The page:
The Practice Partner keeps a record of all parts that Nick has worked with. At the beginning of a session, it confirms whether the target part for the session is a new part or one that Nick has worked with before.

N: This is a new part, I wanna call it primal fear. And it’s a feeling of anxiety in my chest, shortness of breath. It almost feels like there’s like a little furry animal that’s scared and I want to get to know it better.

P: Acknowledged. Let’s continue gathering information about Primal Fear. Can you describe what it says or communicates to you?

Because Nick has already found a part and focused on it, the Practice Partner nudges him to continue with the 3rd F: fleshing the part out.

N: Maybe it’s clutching something like an acorn and it’s like, I won’t let you take this away from me or don’t take this away from me or please don’t take this away from me. It’s sort of, it has so little and it’s sort of desperately clinging on. But I guess it’s also sort of confused, like maybe deep down, it’s not sure if it deserves its little acorn either. I don’t know, maybe I’m drifting a little bit.

P: Understood. So far, we have the following information about Primal Fear. 1. Name: Primal Fear 2. Emotional Feeling: Fear, anxiety 3. Appearance: A little furry animal clutching an acorn 4. Bodily Sensation: Anxiety in chest, shortness of breath 5. Speech: “Don’t take this away from me.” Now, how do you feel toward this part right now?

The Practice Partner reflects back what Nick currently understands about the part, and asks the 4th F: How do you feel toward the part, in order to check for Nick’s Self-energy.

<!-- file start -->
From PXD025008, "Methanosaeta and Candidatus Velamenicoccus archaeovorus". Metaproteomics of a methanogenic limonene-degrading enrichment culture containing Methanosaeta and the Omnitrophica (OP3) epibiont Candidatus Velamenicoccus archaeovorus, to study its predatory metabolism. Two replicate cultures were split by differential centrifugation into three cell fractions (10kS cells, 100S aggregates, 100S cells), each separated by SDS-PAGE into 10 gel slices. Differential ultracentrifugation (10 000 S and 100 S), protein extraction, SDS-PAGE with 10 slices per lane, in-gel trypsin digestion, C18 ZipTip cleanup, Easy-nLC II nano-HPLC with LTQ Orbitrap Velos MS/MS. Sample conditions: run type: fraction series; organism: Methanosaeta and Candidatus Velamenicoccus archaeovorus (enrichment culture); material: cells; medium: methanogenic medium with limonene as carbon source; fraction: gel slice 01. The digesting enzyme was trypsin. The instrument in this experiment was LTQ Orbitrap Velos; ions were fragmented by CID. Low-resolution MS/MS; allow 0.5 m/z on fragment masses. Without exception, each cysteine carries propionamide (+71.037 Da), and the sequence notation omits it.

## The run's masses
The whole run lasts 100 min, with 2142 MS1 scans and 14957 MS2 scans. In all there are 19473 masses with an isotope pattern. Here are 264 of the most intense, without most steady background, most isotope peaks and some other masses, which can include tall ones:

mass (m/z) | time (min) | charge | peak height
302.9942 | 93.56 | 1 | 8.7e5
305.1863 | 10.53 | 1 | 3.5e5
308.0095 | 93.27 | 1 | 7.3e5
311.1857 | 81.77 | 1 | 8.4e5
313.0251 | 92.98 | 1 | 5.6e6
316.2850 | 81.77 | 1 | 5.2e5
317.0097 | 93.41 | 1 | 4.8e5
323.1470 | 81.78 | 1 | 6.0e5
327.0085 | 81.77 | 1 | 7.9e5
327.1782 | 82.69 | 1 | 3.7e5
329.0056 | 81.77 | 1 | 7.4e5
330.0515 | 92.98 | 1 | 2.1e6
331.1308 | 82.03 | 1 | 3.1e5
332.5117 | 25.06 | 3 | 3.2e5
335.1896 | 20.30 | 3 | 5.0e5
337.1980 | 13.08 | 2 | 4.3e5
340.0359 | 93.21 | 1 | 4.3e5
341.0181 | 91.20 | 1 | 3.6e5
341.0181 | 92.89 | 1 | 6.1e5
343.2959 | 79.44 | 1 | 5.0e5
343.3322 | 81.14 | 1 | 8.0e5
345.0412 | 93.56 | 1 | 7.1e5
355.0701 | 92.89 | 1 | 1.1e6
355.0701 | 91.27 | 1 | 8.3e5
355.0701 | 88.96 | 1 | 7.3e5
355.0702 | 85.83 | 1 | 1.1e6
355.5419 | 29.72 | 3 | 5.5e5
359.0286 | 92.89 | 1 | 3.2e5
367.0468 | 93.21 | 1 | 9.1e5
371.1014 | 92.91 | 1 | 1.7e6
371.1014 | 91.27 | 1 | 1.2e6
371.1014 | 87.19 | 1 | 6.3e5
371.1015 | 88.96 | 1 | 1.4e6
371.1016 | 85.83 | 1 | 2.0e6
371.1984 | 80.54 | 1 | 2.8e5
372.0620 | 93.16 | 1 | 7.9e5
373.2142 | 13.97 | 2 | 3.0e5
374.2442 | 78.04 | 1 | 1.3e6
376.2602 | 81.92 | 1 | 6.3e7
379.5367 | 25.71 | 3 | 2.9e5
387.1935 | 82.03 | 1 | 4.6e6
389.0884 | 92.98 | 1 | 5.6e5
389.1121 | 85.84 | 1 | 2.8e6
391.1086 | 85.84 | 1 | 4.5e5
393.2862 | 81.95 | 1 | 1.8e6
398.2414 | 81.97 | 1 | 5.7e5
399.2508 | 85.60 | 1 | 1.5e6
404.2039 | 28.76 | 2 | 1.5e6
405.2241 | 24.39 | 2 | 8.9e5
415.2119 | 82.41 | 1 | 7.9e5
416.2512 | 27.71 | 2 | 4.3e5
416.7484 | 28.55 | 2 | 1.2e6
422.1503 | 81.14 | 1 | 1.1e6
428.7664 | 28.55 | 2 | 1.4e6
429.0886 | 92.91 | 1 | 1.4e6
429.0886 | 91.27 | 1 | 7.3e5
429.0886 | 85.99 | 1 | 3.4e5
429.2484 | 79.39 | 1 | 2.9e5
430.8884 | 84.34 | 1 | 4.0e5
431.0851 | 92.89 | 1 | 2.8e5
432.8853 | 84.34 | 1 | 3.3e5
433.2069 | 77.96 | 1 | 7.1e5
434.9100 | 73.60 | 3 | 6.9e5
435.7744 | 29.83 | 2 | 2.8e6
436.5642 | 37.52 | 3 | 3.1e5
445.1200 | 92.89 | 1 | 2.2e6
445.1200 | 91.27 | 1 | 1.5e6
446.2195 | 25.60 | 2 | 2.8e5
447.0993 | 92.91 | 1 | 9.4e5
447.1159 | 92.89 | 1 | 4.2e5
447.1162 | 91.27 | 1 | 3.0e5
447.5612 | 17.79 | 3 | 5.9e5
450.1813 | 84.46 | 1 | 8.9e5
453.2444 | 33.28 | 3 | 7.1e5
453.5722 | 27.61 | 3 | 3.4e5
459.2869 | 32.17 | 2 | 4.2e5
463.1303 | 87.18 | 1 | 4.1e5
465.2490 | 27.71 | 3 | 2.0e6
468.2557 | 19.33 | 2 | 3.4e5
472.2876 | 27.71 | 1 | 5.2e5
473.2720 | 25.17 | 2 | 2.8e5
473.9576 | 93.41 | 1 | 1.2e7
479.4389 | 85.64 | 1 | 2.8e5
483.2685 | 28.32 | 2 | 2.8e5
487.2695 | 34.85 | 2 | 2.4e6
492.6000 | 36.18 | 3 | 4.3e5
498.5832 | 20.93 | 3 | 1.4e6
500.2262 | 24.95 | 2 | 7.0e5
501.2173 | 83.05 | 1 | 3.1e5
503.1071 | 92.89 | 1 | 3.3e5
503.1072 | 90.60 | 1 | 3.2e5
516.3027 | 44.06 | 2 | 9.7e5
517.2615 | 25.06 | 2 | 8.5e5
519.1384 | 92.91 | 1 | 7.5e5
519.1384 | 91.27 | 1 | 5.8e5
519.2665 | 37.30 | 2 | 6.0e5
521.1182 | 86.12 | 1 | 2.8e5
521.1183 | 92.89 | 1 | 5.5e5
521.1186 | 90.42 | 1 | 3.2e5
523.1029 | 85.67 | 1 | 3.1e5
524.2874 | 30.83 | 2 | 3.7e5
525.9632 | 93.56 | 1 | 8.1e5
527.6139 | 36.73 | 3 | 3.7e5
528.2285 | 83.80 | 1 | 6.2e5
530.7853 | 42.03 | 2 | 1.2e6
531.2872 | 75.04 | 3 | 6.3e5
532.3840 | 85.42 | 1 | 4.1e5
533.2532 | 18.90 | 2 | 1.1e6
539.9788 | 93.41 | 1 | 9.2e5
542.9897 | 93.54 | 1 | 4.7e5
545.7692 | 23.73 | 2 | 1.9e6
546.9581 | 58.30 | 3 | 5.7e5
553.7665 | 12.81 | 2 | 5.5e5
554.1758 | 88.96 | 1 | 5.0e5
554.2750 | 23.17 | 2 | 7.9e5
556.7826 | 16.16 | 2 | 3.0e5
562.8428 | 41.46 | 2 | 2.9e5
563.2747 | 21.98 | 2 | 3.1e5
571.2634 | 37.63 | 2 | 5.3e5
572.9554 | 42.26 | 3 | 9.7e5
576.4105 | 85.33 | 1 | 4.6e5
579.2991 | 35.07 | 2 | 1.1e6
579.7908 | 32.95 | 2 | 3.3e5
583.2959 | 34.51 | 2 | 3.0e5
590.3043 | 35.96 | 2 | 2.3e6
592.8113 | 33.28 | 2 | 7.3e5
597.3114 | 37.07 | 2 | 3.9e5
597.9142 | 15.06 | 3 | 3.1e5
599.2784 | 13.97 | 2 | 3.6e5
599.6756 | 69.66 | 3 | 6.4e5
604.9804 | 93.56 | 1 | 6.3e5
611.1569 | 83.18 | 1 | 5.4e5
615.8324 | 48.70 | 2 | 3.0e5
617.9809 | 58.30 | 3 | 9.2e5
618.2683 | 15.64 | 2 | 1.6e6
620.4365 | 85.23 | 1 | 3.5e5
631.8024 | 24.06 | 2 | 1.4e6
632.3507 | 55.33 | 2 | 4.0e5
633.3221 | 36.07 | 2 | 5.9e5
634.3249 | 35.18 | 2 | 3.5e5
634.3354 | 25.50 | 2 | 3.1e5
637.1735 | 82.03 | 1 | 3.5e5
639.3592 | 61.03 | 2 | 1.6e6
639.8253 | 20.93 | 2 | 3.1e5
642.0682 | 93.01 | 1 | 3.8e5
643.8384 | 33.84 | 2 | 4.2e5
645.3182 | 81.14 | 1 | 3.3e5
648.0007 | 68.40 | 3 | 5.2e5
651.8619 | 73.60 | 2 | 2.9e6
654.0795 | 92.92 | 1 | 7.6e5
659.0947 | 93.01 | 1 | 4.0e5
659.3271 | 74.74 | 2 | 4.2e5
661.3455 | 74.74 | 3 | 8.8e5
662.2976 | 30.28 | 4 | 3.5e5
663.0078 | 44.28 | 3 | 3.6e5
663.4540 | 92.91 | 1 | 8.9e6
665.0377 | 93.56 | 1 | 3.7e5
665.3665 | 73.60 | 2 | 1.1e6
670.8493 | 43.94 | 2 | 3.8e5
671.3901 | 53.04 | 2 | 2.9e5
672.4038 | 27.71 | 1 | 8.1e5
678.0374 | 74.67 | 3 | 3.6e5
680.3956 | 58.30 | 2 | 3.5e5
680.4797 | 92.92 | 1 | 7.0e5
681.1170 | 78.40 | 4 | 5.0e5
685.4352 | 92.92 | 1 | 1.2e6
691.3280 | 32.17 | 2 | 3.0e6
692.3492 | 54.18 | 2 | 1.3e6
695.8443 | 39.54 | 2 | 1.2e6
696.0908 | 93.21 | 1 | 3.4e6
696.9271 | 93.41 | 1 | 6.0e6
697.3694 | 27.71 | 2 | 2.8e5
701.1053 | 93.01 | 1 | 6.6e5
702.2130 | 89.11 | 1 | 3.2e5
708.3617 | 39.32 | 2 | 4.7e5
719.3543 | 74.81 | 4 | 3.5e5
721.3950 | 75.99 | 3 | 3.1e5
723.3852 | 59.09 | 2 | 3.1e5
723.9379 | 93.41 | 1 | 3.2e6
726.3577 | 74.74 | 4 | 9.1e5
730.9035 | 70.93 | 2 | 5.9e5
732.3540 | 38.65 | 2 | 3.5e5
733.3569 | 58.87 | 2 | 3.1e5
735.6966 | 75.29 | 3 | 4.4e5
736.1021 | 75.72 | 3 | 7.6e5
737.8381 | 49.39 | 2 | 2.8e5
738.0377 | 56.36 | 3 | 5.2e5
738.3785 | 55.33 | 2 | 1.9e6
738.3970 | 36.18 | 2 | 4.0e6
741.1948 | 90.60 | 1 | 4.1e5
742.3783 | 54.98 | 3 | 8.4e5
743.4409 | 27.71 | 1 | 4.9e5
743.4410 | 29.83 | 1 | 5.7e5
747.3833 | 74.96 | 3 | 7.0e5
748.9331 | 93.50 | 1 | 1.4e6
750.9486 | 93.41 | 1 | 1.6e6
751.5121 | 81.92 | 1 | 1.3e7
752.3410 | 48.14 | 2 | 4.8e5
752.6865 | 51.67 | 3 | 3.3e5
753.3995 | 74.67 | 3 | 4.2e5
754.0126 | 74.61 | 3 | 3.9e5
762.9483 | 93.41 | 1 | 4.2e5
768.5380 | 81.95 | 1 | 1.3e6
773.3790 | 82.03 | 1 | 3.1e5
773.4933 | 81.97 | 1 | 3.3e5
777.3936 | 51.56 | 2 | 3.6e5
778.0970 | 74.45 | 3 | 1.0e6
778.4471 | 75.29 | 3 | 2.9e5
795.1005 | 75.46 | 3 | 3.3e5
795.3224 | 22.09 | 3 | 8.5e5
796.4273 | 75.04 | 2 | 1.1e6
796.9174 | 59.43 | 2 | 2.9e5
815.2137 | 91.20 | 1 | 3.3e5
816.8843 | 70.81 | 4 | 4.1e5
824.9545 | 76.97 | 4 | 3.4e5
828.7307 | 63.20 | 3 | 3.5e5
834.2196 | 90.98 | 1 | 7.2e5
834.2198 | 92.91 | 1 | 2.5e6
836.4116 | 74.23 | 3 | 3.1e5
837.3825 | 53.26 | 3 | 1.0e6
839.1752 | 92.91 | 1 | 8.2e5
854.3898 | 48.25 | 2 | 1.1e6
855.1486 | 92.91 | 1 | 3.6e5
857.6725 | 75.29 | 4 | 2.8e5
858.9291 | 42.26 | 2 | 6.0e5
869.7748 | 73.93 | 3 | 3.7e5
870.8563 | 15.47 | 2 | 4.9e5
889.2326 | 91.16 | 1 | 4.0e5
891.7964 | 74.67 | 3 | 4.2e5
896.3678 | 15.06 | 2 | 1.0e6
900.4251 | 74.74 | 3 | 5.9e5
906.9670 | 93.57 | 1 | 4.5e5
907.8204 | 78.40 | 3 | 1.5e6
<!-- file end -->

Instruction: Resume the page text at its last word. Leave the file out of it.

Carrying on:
N: I’m reconnecting with self-energy and just extending care toward it. Letting it know that I’m here. And that it’s not alone. It doesn’t have to be the only one who’s fighting. It’s small. It needs protection. And yeah, so I feel care for it. And I think it can feel that. It’s very prominent right now. And I wanna help it more by creating like a little bit of space. So I’m asking for that space now in whatever way this part feels comfortable giving in. Showing it that we don’t even have to share this video if it doesn’t want to, you know, like this is. This time is about this part. Yeah, so I think it’s hearing that. And I’m feeling calm, caring toward it.

P: Acknowledged. As you are in Self and feeling calm and caring, let’s proceed to Section 2 to learn more about Primal Fear. What job is it doing for you?

If Nick showed more reactivity or judgment toward the target part, the Practice Partner would have asked Nick to unblend from the reactive part before carrying on.

N: So first of all, it’s not, I don’t want to call it primal fear so much because it’s more than that. It’s like my furry friend, I think is its name. It’s a very sweet part. It has hopes and dreams, but they’re very fragile. So right now I’m just checking in if there’s actually two parts here. Who has the hopes and dreams and who is scared of losing them? I think this squirrel’s job or this furry friend’s job is not to have the hopes and dreams but to sort of like hide them and hoard them and protect them. So its job is to sort of scurry and to protect me from disappointment by not letting my hopes and dreams be so out in the open.

P: Acknowledged. The part’s job is to hide, hoard, and protect your hopes and dreams to prevent disappointment. Next, what does the Furry Friend part fear would happen, if it did not do its job?